TROVESI – Gianluigi Trovesi set – Performed by Gianluigi Trovesi – clarinets, saxophones; Paolo Fresu – trumpet, Flugelhorn; Stefano Montanari – violin; Giuseppina Gerosa – oboe; Roberto Gatto – drums, et al. – Black Saint/Soul Note BXS 1032 (9-CD set), about 8 hours (Distr. by Harmonia mundi) [11/11/14] *****:
There’s no better way of experiencing a musician’s creative output than a career retrospective like this one, put out by Black Saint/Soul Note Records. In the case of sax & clarinet player Gianluigi Trovesi, both his life and its reproduction on CD are remarkable. Like colleague Steve Lacy, Trovesi’s musical landscape knows no boundaries. His interests have encompassed traditional jazz to the avant-garde to contemporary classical music. But unlike Steve Lacy, whose decision to include one tedious singer (his wife) hobbled his output [as some discs we receive do…Ed.]. Trovesi seems to have made the right turns and explorations every leap of the way. [In other words, no bad vocalists…Ed.]
As with all of the boxed-CD reissues in this series, the cardboard sleeves are mini-album covers, front and back. Only two of them are complete reproductions of their original vinyl covers and as such are useless to most Americans nonconversant in Italian [and without perfect eyesight…Ed.] The others have bare-bones listings of tracks and personnel. Hey, so what? As that 1962 commercial claimed, “It’s what’s up front that counts.”
Like Lacy, Trovesi started off in the Seventies in an experimental free jazz mode, exemplified in Baghet (1979). But if you can get past the no-holds-barred solo “Saltarello,” you’ll find treasures even in this callow release. The Village Fair (1997) is a mature work, but that doesn’t mean it’s stodgy and conventional. Trovesi seems to have been utterly unaffected by the smooth jazz plague that gripped America beginning in the eighties. Nearly all of his work is restlessly inventive, filled with unexpected figures and riffs, like “Banat Mood” with its spot-on timing and rhythmic dialogue between him and trumpet player Paolo Fresu. (Guido Manusardi’s piano interludes aren’t bad either.) Out of nowhere comes the final piece, “Three Basil Leaves” with its syncopated trombone sections, rhapsodic piano, and untamed clarinet, all sewn neatly together with abrupt transitions.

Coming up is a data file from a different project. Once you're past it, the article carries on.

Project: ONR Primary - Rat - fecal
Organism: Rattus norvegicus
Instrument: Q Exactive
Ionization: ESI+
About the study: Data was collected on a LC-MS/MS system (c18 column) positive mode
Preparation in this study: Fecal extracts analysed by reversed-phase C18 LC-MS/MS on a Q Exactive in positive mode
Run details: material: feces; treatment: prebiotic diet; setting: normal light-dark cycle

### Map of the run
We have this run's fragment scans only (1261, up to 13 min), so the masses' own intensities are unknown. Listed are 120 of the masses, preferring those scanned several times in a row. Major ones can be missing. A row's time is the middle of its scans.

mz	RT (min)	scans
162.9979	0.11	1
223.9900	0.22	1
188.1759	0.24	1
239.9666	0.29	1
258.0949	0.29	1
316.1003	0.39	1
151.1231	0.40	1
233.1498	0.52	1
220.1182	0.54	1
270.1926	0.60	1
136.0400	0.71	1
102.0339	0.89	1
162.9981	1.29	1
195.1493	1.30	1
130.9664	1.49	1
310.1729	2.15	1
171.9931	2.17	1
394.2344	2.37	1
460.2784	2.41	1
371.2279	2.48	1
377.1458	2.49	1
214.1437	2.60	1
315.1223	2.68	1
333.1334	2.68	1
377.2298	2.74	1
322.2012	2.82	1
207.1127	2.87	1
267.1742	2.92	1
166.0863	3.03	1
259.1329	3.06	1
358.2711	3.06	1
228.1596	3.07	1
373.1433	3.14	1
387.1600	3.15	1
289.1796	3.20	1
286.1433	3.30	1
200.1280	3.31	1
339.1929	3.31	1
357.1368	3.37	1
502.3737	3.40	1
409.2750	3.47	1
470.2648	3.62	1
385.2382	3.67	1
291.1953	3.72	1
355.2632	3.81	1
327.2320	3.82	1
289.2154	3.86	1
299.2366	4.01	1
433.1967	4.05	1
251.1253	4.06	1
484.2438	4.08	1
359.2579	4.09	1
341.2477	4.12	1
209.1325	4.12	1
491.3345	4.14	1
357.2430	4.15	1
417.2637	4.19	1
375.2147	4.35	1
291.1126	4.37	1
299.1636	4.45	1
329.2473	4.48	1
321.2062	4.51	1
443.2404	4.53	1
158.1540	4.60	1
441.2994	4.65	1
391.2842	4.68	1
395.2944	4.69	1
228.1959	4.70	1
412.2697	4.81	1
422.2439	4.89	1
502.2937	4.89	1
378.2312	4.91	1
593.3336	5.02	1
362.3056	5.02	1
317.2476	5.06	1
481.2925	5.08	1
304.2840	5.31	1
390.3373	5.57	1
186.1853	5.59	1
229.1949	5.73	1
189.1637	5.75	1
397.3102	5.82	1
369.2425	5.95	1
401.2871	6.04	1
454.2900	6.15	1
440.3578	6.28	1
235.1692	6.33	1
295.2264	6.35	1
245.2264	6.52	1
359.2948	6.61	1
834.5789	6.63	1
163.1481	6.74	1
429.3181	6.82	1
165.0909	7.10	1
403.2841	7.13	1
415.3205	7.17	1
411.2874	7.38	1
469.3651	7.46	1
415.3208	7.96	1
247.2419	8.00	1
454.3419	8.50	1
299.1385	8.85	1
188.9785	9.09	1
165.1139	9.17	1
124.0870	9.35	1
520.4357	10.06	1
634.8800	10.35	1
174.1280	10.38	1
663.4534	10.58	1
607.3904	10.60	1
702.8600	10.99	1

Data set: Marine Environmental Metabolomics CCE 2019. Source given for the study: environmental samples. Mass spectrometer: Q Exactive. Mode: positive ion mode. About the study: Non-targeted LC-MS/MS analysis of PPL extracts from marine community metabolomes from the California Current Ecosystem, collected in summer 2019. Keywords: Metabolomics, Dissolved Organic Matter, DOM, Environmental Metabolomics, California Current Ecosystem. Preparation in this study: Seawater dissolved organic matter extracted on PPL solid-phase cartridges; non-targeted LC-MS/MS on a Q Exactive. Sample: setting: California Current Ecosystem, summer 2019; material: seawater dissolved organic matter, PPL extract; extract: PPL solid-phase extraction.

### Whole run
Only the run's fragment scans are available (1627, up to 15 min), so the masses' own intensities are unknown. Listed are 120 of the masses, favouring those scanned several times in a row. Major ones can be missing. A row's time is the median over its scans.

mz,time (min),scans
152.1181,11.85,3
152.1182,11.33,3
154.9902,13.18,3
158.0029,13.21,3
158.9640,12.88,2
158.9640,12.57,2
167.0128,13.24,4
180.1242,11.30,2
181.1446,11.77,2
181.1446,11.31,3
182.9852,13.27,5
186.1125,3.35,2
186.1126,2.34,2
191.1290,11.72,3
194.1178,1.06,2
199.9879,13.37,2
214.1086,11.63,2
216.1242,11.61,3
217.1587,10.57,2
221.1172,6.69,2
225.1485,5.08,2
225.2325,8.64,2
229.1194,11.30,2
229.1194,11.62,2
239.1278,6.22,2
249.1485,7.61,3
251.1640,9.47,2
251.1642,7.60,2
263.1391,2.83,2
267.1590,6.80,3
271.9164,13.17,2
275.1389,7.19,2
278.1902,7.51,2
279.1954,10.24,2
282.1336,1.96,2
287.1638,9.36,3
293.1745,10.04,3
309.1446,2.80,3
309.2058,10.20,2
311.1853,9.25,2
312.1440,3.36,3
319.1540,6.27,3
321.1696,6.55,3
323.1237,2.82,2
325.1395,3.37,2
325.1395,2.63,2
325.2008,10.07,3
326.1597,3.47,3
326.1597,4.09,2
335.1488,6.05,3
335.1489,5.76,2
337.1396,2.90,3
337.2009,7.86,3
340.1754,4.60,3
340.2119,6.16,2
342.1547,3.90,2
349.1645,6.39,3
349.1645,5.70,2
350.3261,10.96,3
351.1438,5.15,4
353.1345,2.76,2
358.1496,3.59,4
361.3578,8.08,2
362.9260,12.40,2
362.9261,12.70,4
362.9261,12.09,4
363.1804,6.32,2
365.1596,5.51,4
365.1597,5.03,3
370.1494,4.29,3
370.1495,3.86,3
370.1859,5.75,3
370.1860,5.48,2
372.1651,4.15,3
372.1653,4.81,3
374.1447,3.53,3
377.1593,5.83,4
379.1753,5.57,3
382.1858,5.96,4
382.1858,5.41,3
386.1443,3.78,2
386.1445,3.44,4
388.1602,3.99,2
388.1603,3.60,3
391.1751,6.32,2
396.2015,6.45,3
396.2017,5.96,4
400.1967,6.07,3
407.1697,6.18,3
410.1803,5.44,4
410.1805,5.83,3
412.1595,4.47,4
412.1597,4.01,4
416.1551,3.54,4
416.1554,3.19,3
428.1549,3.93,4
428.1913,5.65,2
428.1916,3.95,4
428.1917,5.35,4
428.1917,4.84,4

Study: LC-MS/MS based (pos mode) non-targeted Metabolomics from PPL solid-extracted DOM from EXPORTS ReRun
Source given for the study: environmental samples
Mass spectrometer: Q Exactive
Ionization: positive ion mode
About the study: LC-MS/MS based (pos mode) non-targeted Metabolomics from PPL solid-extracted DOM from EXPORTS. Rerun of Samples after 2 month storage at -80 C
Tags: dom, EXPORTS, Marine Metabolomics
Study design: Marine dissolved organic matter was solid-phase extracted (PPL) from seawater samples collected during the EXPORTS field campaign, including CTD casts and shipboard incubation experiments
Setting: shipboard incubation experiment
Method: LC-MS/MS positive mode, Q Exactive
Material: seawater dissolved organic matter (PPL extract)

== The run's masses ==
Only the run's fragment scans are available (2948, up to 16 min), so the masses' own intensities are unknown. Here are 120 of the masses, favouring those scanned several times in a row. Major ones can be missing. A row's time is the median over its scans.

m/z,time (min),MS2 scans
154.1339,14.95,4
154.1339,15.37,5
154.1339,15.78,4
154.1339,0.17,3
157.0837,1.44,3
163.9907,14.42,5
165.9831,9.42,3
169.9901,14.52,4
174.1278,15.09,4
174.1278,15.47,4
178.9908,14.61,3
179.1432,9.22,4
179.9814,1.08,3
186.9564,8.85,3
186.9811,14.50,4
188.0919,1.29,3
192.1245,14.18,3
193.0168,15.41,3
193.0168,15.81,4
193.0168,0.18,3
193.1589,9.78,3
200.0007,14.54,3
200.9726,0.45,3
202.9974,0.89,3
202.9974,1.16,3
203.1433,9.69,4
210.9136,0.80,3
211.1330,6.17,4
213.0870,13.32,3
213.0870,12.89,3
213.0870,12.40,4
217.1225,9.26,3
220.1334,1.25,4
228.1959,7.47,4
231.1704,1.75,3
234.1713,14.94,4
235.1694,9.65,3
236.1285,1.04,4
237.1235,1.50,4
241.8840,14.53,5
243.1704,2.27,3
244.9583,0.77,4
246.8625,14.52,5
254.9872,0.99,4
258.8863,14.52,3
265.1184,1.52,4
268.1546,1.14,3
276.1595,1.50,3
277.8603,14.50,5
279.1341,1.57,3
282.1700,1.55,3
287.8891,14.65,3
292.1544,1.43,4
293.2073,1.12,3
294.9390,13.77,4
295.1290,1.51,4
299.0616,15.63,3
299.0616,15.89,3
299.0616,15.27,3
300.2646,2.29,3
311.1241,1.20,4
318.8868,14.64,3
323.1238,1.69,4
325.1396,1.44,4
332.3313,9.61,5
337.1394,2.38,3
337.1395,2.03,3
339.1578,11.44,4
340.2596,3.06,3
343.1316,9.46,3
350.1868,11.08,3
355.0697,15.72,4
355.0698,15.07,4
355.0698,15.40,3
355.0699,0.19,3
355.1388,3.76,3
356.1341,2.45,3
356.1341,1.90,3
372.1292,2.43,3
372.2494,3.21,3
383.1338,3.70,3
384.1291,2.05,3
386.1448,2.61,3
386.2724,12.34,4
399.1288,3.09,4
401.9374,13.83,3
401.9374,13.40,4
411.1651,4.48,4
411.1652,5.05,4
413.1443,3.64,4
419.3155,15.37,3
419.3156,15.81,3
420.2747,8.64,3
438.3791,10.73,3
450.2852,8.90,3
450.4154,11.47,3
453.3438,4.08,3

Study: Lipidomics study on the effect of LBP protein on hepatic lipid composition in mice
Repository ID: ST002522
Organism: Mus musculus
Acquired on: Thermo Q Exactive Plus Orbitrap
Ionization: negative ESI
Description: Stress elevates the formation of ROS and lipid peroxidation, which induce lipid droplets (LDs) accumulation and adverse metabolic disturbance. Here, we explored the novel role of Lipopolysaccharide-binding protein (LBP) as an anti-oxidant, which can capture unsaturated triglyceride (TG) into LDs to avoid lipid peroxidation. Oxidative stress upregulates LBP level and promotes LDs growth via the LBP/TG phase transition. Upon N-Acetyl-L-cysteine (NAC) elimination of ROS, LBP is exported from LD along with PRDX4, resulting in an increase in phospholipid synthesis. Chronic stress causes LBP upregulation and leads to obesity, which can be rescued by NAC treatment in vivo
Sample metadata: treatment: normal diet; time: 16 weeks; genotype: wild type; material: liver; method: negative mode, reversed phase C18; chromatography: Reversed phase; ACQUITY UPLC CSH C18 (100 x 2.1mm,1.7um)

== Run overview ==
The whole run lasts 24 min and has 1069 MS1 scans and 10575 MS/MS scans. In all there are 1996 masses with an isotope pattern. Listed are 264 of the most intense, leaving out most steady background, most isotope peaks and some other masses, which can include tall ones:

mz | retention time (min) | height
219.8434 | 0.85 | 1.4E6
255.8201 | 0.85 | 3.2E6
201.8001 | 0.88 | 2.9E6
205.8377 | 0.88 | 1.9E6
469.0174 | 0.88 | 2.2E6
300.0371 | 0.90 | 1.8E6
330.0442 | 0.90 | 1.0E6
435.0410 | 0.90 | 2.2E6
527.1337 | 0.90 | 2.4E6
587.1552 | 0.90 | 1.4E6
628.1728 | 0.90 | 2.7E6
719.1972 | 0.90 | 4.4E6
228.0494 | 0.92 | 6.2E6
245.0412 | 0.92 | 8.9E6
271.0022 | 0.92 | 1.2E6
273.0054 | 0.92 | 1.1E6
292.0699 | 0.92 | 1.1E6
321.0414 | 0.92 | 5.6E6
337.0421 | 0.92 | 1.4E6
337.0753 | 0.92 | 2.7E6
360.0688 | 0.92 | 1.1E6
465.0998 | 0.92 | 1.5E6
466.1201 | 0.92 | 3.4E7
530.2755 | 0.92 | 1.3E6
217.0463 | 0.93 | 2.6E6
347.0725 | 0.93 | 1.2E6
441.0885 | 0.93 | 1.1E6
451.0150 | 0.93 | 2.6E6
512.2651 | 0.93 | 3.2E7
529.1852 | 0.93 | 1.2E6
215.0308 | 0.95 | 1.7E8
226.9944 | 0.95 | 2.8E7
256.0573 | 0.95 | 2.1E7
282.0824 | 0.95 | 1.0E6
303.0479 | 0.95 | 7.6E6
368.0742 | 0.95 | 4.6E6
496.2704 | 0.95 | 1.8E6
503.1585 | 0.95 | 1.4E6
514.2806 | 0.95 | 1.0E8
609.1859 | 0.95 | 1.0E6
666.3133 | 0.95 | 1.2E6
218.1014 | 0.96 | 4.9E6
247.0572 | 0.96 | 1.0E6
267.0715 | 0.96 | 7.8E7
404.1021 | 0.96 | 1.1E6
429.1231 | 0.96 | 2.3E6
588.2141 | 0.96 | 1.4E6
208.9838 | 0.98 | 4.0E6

Humor plays a big part in Trovesi’s later work. On From G to G (1992) the music in “Dedalo” starts off with a whimper, then gradually spins into a frenetic mess with cackling saxophone and ostinato marimbas, snippets of synchronized brass, and bumptious tuba. “Hercab” first enlists the tuba as circus instrument, then Pino Minafra kicks in with “voice and noise,” adding a touch of silliness to this not-unpleasant Felliniesque composition. It ends suddenly, in the midst of a raucous New Orleans funeral. Play it for friends. They’ll shake their heads in amazement… and maybe ask to hear it again.
Like Mister Mxyzptlk from the Superman comics, Trovesi sometimes appears in other people’s masterworks, douses them with musical tricks, then departs, leaving behind witnesses scratching their heads. Such is the case with Aldredo Impullitti’s Missa (2001), which I think is a mass for skeptics. Scored for a complete orchestra and sporadic chorus, this curious piece opens with a jarring chord, as Trovesi’s bass clarinet wobbles its way through uncertain pathways. It is as if the church’s door is stuck closed and the music is trying to find a way in. It never does. Disquietude and fear lurk within the “Introitus” and the music steps tenuously through the scary “Kyrie.” Squeals of terror exude from the saxophones, and a discomforting chorus descends, only to disappear like a priest without answers. I won’t tell you how it ends, but in the “Agnus Dei” the chorus sounds like Carmina Burana played in Mxyzptlk’s fifth dimension. Trovesi is one session player extraordinaire.
There you have it. This set is the probably the only complete tour you’ll find of this musician’s life, a true character who blazed like a crown fire all over Europe and never even singed the American market. Until now.
Les Hommes Armes
From G to G
The Village Fair
Around Small Fairy Tales
Rava Electric Five
Cinque Piccole Storie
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